At some point, Israeli planners concluded that it was just as hard for Iran to issue a direct threat to Israel as it was for Israel to reach Iran. In a slow but deliberate manner, Israel’s doctrine of preemption transformed to a more conservative and confident “active deterrent” posture. This is not to say that Israel and Iran are the new US and USSR in a “MAD” Middle East. Israel’s fight is existential so it doesn’t have that luxury. But is does mean that Jerusalem has refocused on a doctrine to absorb the first blow, thereby attain diplomatic maneuver, then establish “escalation dominance.”

The wars with Hamas in Gaza and Hezbollah in Lebanon proved to Israel that its conventional superiority was difficult to invoke in a decisive manner unless Jerusalem attained a green light from the US and Europe through absorption of the first blows. Cries of “disproportionate response” plagued Israel on the diplomatic front as missiles rained down on Israeli towns, even as Israeli troop casualties mounted in Gaza and Lebanon.

Iron Dome emerged as the tactical answer. The technology was a game-changer. The shield against rockets allowed Israel to respond with more clinical precision to Hamas and Hezbollah attacks, rather than with rage as was the imperative before Israel’s civilian populated was protected.

In turn, Israel applied the same logical transformation to its strategic doctrine. Determination to retain air and ground superiority with F-35 strike aircraft and Merkava tanks is now a qualitative objective for decisive surgical strikes. It is no longer a quantitative objective as in 1967 and 1973. Israel invests less in numbers here as the threat transforms. Instead, assured second-strike capabilities are now paramount.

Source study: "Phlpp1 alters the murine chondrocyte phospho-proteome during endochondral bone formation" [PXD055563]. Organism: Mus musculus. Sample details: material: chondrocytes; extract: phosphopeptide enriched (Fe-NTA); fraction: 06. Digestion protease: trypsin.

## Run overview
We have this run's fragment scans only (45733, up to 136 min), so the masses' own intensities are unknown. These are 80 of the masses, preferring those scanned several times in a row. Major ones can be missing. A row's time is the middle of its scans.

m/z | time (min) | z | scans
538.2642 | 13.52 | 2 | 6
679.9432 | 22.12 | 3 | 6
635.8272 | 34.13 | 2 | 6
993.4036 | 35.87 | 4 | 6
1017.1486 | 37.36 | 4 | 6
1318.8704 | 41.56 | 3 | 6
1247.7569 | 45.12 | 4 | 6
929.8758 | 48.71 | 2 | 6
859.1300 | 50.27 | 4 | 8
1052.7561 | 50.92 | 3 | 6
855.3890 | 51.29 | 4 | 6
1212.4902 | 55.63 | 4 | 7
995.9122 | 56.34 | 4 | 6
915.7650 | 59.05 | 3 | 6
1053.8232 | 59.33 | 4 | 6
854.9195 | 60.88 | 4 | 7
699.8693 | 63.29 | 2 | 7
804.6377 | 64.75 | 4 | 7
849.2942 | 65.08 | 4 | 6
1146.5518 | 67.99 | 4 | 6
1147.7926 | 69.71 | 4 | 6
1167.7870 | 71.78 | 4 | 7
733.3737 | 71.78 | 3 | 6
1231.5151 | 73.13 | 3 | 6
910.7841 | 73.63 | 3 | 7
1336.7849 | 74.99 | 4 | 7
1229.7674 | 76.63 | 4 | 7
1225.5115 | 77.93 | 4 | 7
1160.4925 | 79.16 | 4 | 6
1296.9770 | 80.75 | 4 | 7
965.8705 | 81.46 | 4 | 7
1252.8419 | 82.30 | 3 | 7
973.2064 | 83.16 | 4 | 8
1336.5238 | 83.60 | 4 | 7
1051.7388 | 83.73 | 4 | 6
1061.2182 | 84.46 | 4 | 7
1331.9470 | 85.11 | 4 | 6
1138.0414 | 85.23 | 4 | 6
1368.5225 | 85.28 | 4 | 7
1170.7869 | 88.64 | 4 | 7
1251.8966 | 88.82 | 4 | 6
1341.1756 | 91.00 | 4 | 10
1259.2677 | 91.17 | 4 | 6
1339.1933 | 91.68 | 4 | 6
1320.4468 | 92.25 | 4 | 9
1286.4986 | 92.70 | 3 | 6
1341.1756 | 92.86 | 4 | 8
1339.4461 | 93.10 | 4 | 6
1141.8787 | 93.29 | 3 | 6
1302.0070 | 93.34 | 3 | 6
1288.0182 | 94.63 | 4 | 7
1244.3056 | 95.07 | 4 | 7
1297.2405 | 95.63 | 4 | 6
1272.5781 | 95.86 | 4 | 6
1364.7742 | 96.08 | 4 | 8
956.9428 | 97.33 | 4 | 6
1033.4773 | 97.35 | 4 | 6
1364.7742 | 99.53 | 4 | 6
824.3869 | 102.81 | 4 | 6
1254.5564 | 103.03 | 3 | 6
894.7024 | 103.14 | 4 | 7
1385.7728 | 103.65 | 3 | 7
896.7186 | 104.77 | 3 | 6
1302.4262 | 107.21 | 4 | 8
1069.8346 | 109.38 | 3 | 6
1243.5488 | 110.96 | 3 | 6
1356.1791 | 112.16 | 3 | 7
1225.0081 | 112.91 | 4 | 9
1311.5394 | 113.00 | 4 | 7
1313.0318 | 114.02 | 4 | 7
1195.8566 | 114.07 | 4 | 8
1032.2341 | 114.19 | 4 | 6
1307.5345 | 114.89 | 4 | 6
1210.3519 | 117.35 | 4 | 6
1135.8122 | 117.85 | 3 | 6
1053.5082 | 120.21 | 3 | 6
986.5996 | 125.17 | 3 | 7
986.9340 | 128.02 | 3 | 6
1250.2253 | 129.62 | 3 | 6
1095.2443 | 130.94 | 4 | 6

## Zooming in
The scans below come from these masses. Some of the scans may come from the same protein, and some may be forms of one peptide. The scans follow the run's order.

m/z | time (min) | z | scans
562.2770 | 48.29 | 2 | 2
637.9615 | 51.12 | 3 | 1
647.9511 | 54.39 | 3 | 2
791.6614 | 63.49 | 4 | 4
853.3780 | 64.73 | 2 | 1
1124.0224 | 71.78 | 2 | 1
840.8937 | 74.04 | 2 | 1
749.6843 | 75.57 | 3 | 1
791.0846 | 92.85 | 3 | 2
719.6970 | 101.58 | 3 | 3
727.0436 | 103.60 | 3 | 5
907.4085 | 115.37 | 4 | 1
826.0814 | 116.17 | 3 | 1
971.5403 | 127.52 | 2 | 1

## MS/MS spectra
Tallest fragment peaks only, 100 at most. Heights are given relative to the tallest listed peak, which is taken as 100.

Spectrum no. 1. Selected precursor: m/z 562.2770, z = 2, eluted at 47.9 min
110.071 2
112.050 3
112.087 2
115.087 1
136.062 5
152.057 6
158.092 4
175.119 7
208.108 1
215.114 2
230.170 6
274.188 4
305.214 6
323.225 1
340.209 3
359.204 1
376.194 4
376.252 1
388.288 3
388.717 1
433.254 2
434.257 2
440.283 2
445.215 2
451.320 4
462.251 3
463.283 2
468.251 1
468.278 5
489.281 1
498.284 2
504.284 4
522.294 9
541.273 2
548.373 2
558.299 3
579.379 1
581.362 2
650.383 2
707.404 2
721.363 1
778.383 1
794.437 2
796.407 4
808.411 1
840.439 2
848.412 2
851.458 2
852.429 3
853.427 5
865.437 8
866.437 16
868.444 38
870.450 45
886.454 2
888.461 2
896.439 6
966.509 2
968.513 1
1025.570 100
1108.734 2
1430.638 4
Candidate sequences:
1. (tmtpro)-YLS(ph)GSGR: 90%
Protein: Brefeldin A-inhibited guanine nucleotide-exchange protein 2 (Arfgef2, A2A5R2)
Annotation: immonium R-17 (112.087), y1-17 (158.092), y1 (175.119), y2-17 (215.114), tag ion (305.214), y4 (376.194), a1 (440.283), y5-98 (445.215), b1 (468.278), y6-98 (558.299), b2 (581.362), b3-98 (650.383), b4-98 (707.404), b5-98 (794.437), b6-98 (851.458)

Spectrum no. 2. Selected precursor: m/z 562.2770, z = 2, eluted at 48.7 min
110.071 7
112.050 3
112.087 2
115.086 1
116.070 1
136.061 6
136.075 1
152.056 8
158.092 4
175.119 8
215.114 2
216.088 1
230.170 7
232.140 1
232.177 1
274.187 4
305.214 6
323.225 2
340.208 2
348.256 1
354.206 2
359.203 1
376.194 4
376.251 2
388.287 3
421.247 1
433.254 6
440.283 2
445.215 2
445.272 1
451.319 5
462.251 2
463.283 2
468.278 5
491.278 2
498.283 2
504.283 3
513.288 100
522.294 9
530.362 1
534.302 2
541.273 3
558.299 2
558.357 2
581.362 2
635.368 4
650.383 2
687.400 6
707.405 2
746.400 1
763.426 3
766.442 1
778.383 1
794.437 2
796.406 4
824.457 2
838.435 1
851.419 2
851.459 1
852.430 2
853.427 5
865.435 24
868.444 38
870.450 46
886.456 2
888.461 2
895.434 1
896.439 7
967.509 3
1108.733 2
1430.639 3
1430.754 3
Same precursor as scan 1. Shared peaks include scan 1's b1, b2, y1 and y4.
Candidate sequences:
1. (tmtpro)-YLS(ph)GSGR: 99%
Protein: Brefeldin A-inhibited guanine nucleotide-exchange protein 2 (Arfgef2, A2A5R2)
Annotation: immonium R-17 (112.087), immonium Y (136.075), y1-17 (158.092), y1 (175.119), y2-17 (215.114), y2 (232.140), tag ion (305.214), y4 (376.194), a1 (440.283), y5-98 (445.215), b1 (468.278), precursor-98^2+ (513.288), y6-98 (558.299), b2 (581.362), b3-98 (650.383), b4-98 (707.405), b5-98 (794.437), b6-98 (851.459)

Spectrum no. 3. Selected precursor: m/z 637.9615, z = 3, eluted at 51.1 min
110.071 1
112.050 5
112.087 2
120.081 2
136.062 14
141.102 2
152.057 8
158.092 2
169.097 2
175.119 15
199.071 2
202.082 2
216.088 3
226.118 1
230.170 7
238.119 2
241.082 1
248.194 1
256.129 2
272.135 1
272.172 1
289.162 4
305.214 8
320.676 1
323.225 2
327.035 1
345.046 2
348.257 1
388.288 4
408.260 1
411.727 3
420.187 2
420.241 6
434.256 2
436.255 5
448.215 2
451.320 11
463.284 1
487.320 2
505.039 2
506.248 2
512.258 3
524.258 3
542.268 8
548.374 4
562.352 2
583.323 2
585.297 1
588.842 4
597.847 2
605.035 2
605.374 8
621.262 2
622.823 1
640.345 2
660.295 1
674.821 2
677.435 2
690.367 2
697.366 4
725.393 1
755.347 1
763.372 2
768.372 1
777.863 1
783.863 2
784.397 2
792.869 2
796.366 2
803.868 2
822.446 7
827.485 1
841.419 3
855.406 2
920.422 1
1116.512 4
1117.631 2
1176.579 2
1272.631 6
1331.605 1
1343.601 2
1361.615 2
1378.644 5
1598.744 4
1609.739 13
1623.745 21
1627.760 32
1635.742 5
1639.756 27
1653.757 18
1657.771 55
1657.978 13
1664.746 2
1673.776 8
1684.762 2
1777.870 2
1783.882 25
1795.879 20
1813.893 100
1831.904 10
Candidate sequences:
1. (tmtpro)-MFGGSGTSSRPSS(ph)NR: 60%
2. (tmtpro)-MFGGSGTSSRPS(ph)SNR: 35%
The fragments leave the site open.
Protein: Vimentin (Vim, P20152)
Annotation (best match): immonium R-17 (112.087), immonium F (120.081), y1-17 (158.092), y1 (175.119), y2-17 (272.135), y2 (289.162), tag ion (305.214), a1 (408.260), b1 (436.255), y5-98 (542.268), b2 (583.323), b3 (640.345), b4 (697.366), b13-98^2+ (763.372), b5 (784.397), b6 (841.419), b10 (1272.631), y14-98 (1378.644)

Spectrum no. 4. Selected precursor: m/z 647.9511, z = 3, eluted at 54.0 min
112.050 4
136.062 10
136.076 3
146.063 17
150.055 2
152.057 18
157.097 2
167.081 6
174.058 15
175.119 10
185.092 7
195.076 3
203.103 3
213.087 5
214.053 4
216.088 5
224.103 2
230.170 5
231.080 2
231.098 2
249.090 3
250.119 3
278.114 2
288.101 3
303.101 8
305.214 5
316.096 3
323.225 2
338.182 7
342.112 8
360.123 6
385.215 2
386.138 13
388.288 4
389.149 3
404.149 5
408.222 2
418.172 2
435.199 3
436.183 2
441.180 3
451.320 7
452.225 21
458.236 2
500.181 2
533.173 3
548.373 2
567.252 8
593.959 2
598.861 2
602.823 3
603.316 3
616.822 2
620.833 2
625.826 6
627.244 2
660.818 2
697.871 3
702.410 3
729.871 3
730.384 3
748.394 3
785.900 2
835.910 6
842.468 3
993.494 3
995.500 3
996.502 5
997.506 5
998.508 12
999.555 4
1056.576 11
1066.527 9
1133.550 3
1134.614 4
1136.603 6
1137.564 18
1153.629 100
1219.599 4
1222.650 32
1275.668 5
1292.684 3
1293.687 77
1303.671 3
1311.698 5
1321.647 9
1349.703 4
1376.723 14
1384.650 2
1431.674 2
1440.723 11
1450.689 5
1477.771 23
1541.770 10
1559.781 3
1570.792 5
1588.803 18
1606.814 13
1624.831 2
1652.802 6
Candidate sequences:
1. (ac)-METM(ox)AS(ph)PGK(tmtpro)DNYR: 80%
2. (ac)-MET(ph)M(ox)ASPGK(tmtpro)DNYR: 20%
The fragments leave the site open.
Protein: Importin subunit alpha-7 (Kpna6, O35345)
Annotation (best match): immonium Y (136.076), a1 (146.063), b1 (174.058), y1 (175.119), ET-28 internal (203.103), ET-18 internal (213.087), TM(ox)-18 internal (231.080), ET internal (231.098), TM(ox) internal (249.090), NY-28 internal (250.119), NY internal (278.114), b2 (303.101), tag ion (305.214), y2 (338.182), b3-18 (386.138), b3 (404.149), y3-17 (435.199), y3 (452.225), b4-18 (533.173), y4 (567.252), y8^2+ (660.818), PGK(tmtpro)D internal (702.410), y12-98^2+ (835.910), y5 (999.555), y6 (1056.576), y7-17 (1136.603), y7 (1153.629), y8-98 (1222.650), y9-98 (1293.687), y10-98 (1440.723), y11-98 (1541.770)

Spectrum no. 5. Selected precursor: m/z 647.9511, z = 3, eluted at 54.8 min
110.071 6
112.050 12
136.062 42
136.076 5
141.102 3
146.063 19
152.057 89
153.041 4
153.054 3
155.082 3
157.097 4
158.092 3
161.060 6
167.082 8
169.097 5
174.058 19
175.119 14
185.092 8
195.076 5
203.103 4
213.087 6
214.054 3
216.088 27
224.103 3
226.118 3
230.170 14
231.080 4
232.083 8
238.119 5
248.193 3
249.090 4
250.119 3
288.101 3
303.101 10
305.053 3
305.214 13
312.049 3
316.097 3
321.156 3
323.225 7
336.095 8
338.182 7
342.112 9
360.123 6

Israel’s biggest investment is a joint effort with Germany (times do change) in a small fleet of nuclear-capable submarines. These are deployed in international waters off the Iranian coast.

Iron Dome’s success against tactical threats has spurred successful investments in the Arrow anti-ballistic system and a counter to theater threats in David’s Sling. These sophisticated shields are supported by pinpoint satellite intelligence from Israel’s Ofek satellites, as well as eyes and ears from Mossad on the ground.

It is doubtful the Iranians are foolish. If they are, Israel retains the Sampson Option. Buried deep in underground silos at Zekharyah, and further protected by the Tel-Nof air force base, Israel retains a fleet of Jericho ballistic missiles that can deliver up to 300 thermonuclear weapons across Iran within 20 minutes of launch order.

Israel has demonstrated considerable restraint in self-management of its nuclear force, with “deliberate ambiguity” still the official policy. The silos were opened just once, in 1973.   Surprised by Syria on the Golan and with the Galilee at the apparent mercy of an order from Hafez Assad , a panicked Israel armed the missiles in clear view of American and Russian satellites.

Iran, meantime, has also demonstrated clever diplomatic skills as it maneuvers for junior nuclear club status in exchange for great power management and a degree of economic integration.

Israel and Iran will no doubt fight via proxy, and they may even clash head to head in Syria. It is doubtful, however, a nuclear confrontation will ensue.


The opinions, beliefs, and viewpoints expressed by the authors are theirs alone and don’t reflect any official position of